Justice Department Wants Better 'Police-Community Relations' Ahead of Ferguson Decision

Attorney General Eric Holder announced some guidelines for law-enforcement officers ahead of a big decision in the Michael Brown case.

Police confront demonstrators outside a police station on November 20, 2014 in Ferguson, Missouri. (National Journal)

The Justice Department has created a list of its existing guidelines for law enforcement ahead of a major decision in Ferguson, Mo., that officials believe could result in protests.

Attorney General Eric Holder says in a Friday video that his department has compiled its rules for "strong police-community relations" into a new document to "help law-enforcement officers maintain public safety while safeguarding constitutional rights." Watch it in full here:

The announcement comes as a grand jury in Ferguson deliberates whether to indict Ferguson police officer Darren Wilson in the August shooting death of Michael Brown. Missouri Gov. Jay Nixon, anticipating potential civil unrest after the jury's decision, declared a state of emergency on Monday and put the National Guard on standby.

Although the attorney general does not mention Ferguson by name in his announcement, it seems clear that the release of the document, which describes how law enforcement should approach "First Amendment-protected events," was timed to coincide with the potential for renewed demonstrations there.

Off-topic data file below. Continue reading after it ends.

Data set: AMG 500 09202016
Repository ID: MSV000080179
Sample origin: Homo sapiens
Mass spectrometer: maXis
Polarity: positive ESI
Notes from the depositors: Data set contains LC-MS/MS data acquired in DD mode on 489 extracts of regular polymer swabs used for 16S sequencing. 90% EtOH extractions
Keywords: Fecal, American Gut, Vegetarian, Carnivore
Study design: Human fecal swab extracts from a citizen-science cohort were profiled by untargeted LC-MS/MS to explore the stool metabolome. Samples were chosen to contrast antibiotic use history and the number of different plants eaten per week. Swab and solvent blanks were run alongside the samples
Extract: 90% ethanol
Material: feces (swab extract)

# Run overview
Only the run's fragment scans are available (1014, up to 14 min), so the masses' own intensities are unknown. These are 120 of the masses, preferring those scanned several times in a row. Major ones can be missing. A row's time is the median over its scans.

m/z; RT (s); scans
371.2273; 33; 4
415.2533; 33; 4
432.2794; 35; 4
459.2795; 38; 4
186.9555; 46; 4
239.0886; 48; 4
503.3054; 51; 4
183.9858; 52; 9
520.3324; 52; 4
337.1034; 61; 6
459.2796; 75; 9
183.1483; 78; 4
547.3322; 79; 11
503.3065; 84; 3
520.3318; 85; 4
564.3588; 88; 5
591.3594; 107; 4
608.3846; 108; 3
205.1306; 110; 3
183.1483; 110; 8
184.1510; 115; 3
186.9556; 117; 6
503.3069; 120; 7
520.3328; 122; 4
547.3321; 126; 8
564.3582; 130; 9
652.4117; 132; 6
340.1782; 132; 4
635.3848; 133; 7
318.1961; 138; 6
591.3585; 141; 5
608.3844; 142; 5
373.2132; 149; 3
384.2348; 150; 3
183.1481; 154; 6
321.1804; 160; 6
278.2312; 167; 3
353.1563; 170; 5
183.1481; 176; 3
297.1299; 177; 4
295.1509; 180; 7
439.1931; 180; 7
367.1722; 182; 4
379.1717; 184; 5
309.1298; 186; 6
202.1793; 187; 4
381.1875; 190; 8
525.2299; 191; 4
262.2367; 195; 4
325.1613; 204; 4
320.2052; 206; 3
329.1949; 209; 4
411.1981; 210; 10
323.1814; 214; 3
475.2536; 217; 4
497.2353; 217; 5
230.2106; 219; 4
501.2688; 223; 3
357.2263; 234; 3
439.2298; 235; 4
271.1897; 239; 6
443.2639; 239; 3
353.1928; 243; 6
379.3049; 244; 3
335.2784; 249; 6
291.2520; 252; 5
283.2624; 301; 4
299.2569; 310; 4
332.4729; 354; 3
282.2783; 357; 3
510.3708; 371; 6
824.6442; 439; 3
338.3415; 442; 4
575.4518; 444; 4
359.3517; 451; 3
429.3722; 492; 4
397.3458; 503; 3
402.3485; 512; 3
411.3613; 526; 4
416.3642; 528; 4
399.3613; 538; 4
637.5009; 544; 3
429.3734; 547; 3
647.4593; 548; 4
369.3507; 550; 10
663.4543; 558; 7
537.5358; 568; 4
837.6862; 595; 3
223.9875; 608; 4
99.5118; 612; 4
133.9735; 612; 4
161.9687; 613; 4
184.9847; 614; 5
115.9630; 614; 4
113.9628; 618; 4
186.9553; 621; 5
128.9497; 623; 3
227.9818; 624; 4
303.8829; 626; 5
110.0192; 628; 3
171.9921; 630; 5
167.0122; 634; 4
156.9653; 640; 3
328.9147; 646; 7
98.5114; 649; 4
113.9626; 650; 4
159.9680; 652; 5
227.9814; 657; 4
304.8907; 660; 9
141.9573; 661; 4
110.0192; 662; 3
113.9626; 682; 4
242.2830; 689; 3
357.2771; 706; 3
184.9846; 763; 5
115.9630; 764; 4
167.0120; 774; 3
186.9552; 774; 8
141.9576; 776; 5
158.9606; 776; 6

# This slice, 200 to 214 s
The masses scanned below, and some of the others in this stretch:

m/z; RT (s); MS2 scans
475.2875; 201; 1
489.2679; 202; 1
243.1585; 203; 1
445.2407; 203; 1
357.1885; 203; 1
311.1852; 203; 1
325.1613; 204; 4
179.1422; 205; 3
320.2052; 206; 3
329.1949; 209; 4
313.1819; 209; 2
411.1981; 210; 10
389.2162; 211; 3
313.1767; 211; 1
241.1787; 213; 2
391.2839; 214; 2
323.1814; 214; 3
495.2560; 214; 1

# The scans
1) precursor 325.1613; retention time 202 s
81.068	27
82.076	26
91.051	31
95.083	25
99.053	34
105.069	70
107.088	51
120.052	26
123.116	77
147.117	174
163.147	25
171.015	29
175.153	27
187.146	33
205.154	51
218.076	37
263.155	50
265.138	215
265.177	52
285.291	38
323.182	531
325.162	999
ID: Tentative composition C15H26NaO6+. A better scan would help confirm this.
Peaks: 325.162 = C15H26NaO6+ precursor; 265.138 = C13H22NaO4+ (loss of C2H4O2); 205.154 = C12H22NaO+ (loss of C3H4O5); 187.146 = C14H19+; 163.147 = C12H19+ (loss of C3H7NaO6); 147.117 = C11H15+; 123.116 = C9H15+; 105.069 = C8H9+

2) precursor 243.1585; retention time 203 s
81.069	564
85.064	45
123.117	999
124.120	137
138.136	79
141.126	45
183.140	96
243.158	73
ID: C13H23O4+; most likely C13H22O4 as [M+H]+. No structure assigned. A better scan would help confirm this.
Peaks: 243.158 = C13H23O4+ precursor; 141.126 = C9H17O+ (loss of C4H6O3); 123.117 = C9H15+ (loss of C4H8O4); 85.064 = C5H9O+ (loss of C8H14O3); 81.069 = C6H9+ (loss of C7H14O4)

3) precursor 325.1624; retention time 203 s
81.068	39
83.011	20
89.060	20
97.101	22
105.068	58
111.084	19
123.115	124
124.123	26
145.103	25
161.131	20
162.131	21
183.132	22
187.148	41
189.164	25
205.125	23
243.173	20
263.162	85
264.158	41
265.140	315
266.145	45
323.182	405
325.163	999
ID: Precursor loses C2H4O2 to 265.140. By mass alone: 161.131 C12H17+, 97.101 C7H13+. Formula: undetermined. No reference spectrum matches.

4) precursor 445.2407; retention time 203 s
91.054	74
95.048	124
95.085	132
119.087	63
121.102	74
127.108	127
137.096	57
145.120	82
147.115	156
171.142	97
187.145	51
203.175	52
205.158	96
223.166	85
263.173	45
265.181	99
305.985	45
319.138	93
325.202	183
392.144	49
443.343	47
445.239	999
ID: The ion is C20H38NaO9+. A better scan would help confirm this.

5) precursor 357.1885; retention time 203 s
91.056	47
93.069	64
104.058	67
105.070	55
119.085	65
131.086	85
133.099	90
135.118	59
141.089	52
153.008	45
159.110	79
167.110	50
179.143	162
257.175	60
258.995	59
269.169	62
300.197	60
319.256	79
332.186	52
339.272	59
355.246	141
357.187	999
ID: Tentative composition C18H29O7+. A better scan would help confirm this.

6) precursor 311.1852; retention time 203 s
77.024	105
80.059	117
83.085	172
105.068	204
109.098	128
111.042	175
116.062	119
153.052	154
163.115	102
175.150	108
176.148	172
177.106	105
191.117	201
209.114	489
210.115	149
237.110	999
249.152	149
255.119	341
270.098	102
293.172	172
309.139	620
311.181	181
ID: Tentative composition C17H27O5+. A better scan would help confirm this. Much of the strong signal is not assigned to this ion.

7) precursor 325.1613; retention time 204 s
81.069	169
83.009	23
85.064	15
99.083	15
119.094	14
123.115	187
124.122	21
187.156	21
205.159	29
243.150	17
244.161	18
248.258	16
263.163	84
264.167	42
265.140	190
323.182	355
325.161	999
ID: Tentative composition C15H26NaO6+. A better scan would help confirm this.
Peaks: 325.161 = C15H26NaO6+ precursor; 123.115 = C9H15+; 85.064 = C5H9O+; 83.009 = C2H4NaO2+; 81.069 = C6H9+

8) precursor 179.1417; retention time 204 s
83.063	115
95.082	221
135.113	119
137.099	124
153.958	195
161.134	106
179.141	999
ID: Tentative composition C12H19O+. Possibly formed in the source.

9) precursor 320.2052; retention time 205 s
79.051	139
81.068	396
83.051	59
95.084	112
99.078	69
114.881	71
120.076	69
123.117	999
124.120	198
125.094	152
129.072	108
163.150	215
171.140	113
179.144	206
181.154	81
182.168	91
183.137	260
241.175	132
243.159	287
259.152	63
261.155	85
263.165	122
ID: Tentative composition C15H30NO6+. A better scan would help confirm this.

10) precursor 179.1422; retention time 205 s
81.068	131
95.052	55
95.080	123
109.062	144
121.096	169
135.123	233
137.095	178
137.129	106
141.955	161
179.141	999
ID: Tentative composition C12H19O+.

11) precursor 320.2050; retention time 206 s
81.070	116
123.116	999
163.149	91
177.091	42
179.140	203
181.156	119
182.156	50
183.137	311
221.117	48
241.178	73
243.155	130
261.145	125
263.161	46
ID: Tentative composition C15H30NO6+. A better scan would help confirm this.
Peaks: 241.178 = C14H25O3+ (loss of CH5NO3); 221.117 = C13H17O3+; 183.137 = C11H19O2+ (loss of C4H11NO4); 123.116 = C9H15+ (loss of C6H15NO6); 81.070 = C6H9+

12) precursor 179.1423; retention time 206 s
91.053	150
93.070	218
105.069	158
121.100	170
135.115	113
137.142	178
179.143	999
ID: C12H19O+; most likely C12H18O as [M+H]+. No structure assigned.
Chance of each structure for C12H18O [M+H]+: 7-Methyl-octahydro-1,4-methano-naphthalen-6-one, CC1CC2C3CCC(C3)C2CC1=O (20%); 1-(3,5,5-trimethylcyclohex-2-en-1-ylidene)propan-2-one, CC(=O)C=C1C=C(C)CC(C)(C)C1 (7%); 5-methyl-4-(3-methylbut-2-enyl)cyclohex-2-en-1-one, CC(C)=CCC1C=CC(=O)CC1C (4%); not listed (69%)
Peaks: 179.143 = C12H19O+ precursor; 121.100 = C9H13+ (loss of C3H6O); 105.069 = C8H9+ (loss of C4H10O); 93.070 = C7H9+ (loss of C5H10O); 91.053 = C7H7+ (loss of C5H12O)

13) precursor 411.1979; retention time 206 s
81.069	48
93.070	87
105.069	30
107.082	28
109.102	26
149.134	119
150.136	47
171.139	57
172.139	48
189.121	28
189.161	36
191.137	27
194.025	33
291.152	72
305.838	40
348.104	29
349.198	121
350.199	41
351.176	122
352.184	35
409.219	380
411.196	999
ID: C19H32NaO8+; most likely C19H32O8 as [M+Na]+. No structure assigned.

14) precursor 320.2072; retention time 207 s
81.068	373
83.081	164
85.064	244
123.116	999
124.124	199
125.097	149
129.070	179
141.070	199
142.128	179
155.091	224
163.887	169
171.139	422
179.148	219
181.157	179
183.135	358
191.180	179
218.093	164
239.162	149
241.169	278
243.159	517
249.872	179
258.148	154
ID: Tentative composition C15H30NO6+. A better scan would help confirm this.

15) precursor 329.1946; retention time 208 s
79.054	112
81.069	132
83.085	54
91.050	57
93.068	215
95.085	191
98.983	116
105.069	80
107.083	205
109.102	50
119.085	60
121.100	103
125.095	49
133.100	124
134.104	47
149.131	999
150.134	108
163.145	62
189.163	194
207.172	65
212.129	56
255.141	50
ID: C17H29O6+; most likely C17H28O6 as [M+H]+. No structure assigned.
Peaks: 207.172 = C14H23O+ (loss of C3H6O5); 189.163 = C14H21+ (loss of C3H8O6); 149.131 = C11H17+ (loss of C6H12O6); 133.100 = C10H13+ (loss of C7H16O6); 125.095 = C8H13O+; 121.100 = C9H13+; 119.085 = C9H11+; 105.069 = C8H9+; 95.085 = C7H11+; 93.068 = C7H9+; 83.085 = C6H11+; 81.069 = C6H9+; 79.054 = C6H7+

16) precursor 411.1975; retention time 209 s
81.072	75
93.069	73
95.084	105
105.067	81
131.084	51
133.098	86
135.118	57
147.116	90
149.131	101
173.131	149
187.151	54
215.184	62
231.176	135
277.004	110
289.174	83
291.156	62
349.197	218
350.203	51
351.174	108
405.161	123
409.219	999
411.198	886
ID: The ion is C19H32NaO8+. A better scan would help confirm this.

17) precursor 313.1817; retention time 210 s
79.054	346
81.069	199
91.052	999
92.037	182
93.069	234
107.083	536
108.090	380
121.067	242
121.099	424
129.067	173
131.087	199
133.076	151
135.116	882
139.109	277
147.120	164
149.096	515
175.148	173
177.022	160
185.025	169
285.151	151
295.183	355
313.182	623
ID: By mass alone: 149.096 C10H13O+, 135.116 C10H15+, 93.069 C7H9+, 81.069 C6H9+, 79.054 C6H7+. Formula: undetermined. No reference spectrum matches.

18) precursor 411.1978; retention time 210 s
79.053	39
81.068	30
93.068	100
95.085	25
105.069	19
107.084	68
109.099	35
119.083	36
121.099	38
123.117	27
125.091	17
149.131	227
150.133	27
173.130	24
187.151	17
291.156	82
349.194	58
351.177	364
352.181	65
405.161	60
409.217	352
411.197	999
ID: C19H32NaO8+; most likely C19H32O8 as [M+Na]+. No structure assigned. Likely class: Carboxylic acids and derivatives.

The document points law-enforcement officers to online and in-person training courses that focus on ethics, privacy laws, stress management, and procedural justice. It also links to articles and fact sheets about "managing large-scale security events" and how to approach public safety on college and university campuses.

But law enforcement is only part of the puzzle. In his announcement, Holder also called on demonstrators to exercise restraint. "Peaceful protest has been a hallmark, and a legacy, of past movements for change," Holder says in the video. "Americans exercising their First Amendment right to free assembly should look to those examples as they work to bring about real and lasting change for themselves and for future generations."